Forums for Executive Women, or FEW groups, are one of the crown jewels of Athena membership for both executive and associate members.
Each FEW group is composed of eight to 10 women who agree to commit their time and energies by meeting on a regular basis for the purpose of peer mentorship, friendship and support in various aspects of their personal and career development. Currently, more than 40 Athena members are involved in a FEW group.
Since its establishment in 1999, FEW has provided a safe place for women to experiment with new ideas, test business approaches and generally rally the support needed to pursue and attain a professional or personal goal. Many of the original FEW groups still meet today because of the strong connections they have developed over the years.
FEW groups may decide to disband or add new members each year, but the commitment remains the same. "We were fortunate to be able to add a couple of new members this year to ongoing groups who experienced attrition due to sabbaticals and transfers out of the area," said Anne O'Donnell, UCSD Jacobs School of Engineering Technology program director and chair of the FEW groups. "The new members felt most welcome and each group was able to redefine and renew itself with a fresh infusion of experiences and perspective.
"We were impressed with the level of interest among our newest Athena members, our associates, most of whom are rapidly approaching director-level responsibilities in their organizations," noted O'Donnell. "FEW serves these equally talented and ambitious women well by affording them an immediate network and an 'on-call personal Board of Directors' for business and personal strategies."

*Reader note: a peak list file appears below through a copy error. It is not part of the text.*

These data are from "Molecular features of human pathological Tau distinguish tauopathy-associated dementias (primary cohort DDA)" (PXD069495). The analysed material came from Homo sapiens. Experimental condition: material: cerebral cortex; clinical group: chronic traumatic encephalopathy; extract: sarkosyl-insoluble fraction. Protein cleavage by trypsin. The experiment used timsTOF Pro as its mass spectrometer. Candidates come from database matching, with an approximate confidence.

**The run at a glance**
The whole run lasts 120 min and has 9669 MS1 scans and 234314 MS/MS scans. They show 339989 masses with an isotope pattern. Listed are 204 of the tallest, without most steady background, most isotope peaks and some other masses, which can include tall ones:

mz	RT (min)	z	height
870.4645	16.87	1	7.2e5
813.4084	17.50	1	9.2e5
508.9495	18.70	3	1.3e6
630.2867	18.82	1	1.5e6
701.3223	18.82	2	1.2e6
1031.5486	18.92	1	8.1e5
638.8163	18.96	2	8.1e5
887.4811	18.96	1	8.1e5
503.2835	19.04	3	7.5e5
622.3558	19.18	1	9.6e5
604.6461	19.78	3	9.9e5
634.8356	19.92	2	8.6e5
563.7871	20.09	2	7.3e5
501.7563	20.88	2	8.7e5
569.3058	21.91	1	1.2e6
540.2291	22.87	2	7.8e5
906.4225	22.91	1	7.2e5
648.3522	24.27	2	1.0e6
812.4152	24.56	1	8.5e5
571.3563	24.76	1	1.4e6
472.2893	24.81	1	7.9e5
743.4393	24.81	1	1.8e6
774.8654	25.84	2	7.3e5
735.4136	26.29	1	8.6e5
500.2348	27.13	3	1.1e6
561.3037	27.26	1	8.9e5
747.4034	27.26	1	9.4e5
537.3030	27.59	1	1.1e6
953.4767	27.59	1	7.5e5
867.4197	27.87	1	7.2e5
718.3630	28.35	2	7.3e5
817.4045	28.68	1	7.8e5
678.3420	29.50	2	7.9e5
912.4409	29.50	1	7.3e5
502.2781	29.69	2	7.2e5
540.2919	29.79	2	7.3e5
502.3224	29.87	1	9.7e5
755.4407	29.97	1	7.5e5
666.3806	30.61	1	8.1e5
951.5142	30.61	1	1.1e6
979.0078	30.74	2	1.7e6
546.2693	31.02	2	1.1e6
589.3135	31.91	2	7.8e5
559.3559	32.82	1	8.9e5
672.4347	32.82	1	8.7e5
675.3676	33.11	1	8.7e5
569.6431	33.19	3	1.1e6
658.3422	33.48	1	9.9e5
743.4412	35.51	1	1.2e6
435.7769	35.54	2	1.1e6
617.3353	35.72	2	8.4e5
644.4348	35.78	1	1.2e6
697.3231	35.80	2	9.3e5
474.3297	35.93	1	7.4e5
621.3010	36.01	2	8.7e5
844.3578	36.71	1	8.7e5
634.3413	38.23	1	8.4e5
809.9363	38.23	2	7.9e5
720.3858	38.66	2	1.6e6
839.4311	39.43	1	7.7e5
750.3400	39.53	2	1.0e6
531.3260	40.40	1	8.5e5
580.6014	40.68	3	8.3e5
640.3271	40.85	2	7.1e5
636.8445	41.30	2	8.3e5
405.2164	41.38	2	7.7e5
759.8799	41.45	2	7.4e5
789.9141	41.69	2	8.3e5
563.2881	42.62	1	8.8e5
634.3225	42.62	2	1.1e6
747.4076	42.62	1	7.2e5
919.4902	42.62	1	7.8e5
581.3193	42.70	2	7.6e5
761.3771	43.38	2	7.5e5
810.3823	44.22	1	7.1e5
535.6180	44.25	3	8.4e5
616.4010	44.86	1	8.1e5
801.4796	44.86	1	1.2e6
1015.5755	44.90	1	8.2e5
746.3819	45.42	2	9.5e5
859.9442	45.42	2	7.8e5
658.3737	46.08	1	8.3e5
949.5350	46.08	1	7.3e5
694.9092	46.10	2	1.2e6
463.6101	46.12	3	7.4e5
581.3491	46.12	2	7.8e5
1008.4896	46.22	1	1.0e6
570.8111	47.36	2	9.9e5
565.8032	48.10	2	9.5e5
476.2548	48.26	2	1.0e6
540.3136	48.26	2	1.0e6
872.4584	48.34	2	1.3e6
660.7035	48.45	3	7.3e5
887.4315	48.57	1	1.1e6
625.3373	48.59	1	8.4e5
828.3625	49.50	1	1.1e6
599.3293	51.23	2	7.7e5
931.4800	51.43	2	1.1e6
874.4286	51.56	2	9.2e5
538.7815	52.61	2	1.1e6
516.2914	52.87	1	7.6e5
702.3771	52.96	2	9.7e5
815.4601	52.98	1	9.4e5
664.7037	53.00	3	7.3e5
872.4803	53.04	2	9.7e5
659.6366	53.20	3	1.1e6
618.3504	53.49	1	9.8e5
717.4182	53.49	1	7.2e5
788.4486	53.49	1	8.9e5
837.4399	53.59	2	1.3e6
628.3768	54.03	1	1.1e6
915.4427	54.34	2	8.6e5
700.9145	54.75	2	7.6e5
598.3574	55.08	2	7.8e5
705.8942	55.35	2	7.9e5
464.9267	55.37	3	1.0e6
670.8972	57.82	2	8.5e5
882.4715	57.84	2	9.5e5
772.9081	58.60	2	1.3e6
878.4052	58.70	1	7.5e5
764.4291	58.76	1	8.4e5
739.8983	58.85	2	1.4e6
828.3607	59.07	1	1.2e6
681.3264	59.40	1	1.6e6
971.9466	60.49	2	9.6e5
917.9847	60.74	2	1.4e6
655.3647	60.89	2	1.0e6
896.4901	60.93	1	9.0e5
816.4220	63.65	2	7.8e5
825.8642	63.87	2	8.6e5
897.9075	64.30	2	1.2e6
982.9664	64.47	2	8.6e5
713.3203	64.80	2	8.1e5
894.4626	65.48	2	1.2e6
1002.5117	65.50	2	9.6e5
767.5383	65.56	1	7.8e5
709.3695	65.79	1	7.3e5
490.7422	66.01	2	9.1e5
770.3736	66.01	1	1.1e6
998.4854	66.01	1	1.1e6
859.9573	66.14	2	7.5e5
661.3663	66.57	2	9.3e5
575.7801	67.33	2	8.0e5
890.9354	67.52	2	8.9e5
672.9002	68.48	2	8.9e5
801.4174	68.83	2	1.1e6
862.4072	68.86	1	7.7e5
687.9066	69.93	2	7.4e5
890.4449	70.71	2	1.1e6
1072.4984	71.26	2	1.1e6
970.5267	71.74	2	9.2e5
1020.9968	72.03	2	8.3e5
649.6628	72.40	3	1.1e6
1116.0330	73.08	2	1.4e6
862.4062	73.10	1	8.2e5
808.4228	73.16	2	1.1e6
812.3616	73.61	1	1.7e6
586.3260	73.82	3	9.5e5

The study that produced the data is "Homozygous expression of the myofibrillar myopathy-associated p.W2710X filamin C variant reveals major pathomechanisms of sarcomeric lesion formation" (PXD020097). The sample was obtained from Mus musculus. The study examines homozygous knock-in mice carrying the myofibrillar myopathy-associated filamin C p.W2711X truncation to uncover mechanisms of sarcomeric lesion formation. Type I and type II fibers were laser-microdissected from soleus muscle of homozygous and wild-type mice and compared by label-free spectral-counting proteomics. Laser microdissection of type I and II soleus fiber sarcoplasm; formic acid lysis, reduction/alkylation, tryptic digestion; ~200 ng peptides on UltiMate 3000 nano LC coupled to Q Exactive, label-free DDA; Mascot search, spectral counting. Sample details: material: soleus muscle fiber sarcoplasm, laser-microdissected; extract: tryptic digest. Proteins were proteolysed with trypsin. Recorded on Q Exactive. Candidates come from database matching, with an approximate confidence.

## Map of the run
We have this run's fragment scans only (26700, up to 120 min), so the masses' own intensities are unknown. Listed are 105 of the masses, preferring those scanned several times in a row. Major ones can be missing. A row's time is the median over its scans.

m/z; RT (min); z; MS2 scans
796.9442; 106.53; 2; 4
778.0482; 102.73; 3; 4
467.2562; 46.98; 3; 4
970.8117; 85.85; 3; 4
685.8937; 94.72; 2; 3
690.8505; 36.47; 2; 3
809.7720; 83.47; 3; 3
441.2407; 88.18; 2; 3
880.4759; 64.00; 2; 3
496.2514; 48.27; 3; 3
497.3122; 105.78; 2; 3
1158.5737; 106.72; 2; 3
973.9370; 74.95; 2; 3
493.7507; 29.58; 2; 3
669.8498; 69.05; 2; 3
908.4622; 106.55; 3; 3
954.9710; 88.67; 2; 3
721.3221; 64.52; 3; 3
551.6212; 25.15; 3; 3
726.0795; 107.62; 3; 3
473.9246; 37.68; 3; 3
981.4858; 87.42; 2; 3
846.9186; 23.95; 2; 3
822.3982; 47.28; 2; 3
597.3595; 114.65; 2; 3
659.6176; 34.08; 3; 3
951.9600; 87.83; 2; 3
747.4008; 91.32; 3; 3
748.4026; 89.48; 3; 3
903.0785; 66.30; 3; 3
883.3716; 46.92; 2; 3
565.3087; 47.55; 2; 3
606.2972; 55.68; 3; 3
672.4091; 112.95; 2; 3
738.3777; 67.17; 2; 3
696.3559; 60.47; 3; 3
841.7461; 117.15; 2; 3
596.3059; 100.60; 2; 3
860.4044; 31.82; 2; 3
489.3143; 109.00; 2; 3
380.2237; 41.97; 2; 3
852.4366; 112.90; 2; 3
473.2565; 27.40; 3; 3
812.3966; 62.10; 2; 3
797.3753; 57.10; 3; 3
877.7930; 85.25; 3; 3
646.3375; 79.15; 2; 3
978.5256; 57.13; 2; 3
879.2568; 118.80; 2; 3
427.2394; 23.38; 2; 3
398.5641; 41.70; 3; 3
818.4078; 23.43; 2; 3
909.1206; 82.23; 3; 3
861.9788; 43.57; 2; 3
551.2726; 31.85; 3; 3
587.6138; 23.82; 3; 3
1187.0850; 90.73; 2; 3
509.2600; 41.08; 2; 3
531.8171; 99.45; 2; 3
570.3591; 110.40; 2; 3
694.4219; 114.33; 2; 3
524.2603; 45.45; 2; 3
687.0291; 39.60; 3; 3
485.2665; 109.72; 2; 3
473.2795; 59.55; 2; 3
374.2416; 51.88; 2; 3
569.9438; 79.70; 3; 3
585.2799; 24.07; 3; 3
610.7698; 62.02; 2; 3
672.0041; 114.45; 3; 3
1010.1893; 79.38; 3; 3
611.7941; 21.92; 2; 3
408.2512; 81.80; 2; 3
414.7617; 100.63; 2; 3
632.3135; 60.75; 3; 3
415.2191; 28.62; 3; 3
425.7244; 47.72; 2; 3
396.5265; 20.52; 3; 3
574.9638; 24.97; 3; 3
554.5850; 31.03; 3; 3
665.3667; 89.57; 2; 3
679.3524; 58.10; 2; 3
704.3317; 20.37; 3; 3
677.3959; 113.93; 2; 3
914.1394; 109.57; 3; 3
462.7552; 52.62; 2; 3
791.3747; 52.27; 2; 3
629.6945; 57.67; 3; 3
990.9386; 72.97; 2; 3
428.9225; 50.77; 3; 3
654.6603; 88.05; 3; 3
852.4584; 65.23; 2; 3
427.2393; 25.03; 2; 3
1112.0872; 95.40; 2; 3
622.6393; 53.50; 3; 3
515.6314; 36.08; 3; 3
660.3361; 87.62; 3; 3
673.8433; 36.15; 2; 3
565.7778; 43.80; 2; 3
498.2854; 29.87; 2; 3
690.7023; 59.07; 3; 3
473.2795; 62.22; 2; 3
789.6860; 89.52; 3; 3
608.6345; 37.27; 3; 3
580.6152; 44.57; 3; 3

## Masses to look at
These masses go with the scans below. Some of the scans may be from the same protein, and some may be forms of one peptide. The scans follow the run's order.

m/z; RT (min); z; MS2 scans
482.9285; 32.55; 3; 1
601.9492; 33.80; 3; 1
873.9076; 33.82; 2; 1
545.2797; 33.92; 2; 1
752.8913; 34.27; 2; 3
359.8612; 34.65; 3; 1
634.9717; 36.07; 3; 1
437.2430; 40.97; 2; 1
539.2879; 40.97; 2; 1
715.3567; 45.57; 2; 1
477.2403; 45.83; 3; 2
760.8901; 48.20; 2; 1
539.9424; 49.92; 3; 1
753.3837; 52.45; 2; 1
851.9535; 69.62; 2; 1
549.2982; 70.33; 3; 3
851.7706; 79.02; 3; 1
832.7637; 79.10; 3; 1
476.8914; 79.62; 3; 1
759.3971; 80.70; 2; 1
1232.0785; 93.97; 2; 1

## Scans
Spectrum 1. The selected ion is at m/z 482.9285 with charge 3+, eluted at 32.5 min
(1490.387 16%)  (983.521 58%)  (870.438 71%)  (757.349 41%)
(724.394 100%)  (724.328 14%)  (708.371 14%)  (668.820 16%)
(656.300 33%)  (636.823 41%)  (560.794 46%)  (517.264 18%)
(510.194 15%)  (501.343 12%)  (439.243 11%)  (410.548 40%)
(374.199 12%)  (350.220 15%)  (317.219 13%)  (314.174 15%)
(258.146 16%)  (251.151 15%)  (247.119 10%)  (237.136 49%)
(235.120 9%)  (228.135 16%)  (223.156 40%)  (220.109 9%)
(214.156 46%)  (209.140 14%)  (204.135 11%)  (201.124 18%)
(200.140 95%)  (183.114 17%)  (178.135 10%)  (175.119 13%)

"Since joining my FEW group in September, I have had the great fortune to develop relationships with other women executives I might otherwise never have known," said Michele Stephan, an account executive at Stoorza Communications and an associate member of Athena. "Our group has women from different backgrounds and various industries, but each has something to share. My FEW group has become an invaluable part of my professional development."
Athena members seeking to join FEW participate first in a two-hour orientation program before being assigned to a group whose composition is carefully reviewed by an experienced committee of Athena directors and FEW veterans to ensure there are no competitors from the same industry or over-representation of any one industry group or management function. Members engage in strictly confidential discussions about personal and professional challenges in order to problem solve and fully realize their career potential.
"The bringing together of professional women with varied interests and backgrounds is advantageous," said a partner in a law firm serving high-technology clients. She notes, "this diversity adds depth to the subjects we discuss that I cannot get anywhere else."
The success of FEW has launched efforts by the Athena Board to establish other 'affinity groups' of Athena members who hold similar positions of responsibility and who may want to connect with other CEOs or CFOs, for example. These groups will also meet in a confidential and committed environment for the exchange of ideas. Athena's biotech members are also expressing a strong interest in meeting on a regular basis. Plans have begun to develop these groups as well.
One software start-up executive notes "opportunities to celebrate our accomplishments with peers who truly know our achievements as well as the sacrifices made along the way are rare. FEW is a set time each month for me to take stock of myself and my work, to either accept a pat on the back or a push to meet my potential. There is no group of women I respect more than my FEW group."
One publishing executive summed it up by saying, "FEW is something I do just for myself."
Athena will be accepting applications for the next round of FEW groups mid-summer for launch in September. For more information, visit http://athena.ucsd.edu.
O'Donnell is director of the Center for the Commercialization of Advanced Technology, UCSD Jacobs School of Engineering. She is also the chair of the UCSD Athena Forums for Executive Women.